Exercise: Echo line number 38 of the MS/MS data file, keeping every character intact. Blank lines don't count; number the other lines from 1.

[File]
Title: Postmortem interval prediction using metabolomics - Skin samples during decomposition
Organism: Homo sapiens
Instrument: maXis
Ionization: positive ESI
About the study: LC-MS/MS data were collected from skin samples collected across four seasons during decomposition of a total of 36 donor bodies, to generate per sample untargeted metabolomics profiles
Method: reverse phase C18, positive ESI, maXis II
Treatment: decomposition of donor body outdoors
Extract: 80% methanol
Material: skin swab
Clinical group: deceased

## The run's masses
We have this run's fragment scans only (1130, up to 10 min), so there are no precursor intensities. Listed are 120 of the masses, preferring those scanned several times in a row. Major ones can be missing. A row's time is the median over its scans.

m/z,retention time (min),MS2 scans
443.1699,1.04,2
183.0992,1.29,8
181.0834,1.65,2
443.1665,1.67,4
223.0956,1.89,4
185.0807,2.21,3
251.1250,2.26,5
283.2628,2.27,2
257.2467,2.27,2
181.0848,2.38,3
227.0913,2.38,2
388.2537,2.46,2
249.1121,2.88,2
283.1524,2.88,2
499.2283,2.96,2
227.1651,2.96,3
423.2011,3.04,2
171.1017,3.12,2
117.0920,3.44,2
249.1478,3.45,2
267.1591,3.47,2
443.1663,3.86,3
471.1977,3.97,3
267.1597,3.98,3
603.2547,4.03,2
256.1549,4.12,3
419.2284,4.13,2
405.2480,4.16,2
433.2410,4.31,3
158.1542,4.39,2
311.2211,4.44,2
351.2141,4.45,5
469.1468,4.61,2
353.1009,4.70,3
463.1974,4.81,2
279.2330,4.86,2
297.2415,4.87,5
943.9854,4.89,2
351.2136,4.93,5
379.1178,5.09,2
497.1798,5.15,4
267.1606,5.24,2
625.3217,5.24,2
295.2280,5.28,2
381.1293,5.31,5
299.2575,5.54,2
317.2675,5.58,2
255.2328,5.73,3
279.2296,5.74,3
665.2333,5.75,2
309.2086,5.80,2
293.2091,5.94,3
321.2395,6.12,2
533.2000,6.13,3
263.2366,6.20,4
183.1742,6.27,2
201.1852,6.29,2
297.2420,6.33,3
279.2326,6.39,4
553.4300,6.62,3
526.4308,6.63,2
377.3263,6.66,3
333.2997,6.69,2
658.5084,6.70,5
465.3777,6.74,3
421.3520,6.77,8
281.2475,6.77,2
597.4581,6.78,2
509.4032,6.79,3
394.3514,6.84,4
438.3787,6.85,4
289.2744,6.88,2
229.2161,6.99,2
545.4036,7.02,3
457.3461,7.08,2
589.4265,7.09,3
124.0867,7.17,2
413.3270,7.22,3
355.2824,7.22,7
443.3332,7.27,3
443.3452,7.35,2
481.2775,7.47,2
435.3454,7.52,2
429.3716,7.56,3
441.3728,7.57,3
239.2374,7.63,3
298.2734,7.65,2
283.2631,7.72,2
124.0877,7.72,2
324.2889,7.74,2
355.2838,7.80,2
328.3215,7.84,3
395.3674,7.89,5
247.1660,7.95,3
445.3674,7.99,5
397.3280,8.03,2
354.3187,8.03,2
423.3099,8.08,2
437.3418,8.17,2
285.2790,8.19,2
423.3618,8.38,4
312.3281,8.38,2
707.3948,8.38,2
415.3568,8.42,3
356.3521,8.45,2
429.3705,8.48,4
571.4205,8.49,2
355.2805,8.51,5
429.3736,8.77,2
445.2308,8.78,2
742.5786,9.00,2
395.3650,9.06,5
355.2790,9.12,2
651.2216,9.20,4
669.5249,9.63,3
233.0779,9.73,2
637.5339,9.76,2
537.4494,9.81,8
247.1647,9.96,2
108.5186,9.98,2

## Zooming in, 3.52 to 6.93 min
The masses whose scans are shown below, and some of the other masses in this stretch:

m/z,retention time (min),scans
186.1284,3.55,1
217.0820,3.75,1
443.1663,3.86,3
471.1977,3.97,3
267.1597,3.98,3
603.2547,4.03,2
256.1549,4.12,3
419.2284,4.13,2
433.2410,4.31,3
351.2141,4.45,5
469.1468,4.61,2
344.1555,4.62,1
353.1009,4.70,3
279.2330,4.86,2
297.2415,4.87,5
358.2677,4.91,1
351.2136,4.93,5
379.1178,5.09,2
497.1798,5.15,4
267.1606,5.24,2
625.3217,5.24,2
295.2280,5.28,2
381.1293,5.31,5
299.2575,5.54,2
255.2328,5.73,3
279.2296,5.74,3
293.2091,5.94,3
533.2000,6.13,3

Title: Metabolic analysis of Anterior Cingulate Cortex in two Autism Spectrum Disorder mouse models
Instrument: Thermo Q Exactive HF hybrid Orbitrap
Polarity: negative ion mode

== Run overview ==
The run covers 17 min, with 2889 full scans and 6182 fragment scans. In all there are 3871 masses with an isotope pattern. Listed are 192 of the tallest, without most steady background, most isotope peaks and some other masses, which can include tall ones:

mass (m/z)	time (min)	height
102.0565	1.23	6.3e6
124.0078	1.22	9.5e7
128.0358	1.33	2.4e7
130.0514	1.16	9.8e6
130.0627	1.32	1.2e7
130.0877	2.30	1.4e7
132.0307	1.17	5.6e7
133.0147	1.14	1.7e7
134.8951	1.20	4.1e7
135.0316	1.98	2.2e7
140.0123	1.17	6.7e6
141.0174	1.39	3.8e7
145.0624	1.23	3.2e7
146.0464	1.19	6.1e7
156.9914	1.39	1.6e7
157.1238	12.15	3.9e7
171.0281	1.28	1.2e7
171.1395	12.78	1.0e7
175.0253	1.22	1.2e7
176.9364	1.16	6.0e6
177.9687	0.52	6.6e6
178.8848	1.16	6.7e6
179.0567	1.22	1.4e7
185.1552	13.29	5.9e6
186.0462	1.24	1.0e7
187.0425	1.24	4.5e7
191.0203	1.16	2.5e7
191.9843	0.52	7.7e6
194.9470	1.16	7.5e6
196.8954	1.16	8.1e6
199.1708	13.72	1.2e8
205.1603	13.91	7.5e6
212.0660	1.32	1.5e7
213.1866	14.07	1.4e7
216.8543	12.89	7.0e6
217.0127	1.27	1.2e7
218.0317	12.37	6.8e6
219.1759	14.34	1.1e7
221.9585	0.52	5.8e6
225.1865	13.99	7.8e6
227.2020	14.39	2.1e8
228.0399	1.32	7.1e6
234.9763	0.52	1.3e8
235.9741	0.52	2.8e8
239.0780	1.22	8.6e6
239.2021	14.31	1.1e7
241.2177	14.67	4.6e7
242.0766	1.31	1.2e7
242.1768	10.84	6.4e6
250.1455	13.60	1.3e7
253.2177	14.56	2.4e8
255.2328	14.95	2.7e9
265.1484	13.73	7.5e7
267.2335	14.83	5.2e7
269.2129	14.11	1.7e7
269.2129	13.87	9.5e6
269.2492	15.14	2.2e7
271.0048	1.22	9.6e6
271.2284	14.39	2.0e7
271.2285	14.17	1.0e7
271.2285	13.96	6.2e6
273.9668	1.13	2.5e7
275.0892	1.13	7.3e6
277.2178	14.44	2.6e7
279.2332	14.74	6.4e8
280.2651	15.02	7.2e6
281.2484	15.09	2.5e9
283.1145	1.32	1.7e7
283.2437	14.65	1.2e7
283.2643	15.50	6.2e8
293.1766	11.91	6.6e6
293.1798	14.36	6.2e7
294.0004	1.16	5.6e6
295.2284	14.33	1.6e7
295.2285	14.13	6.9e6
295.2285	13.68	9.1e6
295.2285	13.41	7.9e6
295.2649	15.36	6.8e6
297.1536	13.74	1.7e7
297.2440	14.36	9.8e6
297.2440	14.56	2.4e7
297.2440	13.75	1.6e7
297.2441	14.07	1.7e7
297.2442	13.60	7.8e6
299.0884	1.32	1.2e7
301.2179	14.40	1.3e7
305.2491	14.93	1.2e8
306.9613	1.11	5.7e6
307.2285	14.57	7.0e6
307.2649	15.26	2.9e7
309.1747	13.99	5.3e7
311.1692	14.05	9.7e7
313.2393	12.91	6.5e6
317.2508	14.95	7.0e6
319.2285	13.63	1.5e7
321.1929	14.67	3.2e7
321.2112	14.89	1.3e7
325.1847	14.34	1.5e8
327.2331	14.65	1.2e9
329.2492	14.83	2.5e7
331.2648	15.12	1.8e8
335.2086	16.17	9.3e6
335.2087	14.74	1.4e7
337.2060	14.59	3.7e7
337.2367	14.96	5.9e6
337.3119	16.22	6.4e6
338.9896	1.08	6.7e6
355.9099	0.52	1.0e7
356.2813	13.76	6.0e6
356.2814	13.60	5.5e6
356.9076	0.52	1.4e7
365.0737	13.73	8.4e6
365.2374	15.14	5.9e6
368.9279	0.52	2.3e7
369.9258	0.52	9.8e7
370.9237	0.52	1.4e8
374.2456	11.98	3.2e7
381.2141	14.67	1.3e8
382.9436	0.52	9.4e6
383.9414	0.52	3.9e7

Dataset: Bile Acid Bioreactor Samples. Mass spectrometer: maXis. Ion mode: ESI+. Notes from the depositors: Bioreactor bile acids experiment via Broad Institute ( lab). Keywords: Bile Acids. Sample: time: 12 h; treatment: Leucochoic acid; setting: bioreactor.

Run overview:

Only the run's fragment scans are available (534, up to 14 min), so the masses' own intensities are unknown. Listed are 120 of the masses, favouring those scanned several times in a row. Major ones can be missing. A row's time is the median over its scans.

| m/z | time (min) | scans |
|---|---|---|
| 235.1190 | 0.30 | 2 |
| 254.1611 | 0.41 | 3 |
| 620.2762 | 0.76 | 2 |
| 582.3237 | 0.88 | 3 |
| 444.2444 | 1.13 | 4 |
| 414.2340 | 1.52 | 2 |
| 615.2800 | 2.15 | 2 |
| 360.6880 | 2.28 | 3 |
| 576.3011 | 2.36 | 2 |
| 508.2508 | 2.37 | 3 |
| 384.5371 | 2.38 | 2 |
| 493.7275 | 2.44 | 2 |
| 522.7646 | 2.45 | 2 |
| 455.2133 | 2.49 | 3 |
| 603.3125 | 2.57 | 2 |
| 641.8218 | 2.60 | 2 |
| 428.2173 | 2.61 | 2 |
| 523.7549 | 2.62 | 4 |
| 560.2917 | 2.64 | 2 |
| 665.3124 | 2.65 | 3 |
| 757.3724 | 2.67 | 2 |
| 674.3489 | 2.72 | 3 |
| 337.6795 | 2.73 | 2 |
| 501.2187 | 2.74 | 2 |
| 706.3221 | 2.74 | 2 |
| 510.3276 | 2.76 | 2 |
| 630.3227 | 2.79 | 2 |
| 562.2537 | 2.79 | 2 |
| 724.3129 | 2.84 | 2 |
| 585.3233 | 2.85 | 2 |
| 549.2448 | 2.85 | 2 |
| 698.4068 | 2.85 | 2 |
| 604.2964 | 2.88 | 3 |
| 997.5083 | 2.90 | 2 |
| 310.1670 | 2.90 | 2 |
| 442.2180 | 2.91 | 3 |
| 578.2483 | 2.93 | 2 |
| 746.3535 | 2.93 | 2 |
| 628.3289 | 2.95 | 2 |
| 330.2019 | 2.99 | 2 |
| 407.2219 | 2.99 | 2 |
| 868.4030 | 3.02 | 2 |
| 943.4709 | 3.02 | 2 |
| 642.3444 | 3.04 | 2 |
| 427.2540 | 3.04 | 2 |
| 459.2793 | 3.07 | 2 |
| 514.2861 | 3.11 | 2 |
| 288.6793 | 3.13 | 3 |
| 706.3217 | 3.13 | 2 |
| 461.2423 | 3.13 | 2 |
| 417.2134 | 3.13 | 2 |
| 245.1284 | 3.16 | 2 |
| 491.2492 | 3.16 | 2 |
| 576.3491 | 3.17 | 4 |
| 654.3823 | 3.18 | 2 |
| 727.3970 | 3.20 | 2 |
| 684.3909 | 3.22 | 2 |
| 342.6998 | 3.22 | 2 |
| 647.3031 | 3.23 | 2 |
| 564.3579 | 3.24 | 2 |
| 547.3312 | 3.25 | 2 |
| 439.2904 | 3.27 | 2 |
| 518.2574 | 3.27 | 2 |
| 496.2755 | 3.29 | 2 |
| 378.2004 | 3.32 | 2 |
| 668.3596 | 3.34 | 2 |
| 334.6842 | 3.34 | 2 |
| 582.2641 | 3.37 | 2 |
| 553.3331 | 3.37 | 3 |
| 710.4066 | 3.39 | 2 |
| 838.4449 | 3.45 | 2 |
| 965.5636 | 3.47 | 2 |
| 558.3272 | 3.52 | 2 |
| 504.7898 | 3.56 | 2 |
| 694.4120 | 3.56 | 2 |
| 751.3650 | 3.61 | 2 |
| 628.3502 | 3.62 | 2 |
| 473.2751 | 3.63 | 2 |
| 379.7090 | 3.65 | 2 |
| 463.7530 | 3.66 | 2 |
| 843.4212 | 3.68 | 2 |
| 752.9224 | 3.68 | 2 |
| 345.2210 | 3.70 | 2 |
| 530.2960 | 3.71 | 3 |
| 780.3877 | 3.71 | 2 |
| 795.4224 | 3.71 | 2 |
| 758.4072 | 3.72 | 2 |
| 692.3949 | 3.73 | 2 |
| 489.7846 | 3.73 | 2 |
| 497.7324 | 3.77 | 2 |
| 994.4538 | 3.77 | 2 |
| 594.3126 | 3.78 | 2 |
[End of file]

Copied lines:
603.2547,4.03,2